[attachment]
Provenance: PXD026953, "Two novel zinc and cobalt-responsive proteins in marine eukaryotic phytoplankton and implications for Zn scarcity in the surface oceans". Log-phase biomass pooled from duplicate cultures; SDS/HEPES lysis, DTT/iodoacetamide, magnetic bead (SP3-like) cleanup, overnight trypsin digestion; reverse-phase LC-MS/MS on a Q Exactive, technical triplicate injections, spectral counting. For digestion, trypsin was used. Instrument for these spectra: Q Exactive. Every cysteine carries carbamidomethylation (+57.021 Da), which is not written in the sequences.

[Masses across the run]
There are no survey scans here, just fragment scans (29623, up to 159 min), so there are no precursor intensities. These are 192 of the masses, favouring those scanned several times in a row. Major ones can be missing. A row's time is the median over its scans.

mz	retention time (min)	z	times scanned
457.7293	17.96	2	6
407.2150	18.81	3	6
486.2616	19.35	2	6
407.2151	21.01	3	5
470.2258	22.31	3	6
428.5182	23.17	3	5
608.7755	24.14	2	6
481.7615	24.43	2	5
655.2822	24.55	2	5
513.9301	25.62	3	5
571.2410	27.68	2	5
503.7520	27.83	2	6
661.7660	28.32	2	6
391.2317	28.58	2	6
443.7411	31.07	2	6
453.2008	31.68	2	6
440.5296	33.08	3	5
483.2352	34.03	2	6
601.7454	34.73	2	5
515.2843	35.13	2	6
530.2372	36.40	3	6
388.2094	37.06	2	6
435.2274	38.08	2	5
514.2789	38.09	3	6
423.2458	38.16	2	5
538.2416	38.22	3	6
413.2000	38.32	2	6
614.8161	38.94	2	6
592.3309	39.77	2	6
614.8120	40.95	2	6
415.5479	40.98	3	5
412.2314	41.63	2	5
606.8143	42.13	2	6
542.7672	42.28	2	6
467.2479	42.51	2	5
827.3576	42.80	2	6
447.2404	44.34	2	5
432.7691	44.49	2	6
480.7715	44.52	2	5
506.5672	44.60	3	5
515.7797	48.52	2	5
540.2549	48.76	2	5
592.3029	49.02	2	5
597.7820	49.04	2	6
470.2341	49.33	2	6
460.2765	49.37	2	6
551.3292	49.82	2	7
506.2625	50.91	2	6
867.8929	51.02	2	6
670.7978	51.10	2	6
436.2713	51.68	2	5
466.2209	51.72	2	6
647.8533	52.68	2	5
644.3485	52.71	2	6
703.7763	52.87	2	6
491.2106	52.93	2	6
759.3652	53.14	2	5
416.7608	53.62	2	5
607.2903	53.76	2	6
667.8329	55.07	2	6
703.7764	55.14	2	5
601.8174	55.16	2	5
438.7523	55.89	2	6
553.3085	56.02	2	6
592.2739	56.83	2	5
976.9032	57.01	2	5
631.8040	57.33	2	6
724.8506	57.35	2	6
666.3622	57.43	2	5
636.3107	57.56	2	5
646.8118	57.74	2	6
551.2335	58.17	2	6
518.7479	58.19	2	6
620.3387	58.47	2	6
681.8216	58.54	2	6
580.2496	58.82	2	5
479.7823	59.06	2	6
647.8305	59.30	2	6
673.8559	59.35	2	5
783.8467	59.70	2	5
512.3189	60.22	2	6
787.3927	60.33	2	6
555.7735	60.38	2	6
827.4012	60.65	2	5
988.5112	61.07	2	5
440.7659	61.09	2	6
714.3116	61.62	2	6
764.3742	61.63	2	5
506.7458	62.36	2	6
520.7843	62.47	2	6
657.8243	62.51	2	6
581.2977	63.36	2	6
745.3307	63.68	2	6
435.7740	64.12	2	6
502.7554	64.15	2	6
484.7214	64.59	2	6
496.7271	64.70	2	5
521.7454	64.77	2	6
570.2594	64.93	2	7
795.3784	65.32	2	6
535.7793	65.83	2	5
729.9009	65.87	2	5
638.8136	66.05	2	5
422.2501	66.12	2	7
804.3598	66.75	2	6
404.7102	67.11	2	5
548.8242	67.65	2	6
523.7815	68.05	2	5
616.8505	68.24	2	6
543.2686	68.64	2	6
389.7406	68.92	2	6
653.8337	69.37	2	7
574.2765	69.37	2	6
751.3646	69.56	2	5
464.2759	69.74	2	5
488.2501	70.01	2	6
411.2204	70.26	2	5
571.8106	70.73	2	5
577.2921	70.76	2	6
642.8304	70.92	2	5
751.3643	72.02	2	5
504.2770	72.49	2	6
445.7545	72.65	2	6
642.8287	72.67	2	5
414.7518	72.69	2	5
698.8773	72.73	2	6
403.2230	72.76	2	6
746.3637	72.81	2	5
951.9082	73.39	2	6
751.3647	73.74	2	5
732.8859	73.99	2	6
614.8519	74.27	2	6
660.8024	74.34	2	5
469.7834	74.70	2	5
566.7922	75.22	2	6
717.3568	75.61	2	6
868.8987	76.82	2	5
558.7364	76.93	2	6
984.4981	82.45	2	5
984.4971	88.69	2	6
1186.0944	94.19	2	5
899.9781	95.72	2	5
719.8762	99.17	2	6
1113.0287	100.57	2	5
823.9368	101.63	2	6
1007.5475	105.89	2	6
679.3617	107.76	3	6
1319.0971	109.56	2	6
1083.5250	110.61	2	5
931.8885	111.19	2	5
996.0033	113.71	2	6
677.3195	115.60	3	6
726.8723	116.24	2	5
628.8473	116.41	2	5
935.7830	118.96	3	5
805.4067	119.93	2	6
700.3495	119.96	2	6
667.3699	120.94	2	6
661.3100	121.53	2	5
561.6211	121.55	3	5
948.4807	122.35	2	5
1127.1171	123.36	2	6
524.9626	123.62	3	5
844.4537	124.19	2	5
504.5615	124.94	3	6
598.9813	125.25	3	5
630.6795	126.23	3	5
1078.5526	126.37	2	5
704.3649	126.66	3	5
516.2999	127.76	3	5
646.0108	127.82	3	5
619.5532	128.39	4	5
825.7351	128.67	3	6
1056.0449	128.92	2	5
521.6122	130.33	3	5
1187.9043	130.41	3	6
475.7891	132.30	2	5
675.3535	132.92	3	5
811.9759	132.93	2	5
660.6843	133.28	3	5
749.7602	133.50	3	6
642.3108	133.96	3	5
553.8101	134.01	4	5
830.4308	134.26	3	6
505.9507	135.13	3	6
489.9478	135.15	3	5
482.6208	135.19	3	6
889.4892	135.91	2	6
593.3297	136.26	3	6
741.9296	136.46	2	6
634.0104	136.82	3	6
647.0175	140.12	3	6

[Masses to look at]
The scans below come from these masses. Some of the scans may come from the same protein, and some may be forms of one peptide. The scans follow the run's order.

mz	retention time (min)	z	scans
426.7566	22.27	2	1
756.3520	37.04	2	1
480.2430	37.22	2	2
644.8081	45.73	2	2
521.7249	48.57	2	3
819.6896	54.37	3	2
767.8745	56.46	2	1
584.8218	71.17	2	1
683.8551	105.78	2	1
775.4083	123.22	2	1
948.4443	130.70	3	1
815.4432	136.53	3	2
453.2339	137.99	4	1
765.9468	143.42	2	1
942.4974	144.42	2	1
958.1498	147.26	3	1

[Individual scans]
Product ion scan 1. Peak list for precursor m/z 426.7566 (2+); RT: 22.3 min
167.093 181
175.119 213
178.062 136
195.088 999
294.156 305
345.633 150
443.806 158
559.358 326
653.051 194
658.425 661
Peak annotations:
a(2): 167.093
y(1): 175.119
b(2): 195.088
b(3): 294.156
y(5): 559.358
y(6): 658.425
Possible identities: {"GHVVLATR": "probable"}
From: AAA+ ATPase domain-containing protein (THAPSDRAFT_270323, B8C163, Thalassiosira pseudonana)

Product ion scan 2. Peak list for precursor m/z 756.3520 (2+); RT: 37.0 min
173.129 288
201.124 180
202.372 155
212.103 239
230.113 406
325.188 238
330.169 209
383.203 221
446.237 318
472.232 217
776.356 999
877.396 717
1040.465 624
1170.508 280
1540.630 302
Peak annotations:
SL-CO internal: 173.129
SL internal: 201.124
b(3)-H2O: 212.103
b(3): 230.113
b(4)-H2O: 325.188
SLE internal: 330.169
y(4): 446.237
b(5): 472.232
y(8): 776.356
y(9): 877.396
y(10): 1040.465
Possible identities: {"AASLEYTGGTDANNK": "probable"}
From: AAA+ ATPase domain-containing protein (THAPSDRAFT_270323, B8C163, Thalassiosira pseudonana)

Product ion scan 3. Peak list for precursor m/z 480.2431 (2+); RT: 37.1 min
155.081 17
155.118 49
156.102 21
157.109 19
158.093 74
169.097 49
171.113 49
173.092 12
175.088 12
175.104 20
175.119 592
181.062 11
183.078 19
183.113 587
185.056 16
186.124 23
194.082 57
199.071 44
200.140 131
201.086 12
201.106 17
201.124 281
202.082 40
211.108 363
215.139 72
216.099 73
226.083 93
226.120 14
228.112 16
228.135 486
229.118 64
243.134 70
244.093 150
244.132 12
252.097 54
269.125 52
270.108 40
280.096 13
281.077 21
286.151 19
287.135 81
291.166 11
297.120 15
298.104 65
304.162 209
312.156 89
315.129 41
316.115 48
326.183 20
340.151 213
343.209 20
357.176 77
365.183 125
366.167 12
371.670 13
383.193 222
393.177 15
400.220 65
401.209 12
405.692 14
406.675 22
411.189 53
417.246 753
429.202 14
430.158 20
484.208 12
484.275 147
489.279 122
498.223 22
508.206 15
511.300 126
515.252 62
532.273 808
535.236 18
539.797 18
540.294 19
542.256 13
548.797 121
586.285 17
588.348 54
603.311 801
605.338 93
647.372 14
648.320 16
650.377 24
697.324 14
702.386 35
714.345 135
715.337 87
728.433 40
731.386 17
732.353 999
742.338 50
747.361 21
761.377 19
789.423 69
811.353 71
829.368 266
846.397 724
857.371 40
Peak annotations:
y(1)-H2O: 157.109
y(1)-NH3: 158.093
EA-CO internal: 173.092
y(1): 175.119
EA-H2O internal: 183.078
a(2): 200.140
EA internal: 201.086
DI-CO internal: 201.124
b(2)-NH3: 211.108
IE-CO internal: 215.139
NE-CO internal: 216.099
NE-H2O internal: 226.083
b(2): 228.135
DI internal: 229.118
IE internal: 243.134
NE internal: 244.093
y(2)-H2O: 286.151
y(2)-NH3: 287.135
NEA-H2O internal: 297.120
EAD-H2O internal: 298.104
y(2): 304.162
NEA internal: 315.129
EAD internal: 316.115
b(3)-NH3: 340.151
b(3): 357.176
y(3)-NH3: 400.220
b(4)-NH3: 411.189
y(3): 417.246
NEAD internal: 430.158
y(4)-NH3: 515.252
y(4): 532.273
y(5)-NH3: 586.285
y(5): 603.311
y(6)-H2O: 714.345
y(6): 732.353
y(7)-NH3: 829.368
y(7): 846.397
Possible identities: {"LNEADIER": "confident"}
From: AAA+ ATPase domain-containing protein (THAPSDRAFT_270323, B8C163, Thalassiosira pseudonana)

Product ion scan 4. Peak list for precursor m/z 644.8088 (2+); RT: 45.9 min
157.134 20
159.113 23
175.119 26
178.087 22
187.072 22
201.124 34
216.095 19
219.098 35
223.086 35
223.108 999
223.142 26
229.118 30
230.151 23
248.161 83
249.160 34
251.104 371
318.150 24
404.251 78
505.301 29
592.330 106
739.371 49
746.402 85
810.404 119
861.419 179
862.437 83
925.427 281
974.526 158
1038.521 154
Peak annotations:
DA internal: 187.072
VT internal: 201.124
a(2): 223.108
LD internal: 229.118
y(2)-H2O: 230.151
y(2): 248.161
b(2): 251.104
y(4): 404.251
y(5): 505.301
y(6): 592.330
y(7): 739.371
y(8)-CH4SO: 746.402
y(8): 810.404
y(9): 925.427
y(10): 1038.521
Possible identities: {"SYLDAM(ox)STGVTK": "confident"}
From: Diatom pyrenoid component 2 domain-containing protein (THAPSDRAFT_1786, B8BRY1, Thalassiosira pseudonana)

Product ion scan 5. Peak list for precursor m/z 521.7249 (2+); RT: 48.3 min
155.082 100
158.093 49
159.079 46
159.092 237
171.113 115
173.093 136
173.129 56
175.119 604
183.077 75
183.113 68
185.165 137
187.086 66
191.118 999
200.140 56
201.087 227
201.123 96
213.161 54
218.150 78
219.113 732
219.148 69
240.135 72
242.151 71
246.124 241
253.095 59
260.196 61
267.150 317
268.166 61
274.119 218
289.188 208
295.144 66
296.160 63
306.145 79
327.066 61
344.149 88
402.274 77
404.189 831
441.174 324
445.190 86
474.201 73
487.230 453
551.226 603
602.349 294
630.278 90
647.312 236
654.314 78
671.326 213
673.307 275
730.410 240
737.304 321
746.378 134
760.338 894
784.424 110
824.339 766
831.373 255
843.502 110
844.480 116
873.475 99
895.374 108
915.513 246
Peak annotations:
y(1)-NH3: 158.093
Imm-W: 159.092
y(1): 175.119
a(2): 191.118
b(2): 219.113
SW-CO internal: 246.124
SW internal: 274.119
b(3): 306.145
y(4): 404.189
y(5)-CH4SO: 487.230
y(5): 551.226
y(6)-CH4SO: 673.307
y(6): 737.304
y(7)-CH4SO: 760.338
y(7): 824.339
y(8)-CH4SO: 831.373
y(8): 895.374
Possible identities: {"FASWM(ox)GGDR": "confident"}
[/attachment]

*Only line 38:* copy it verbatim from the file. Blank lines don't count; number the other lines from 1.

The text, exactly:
542.7672	42.28	2	6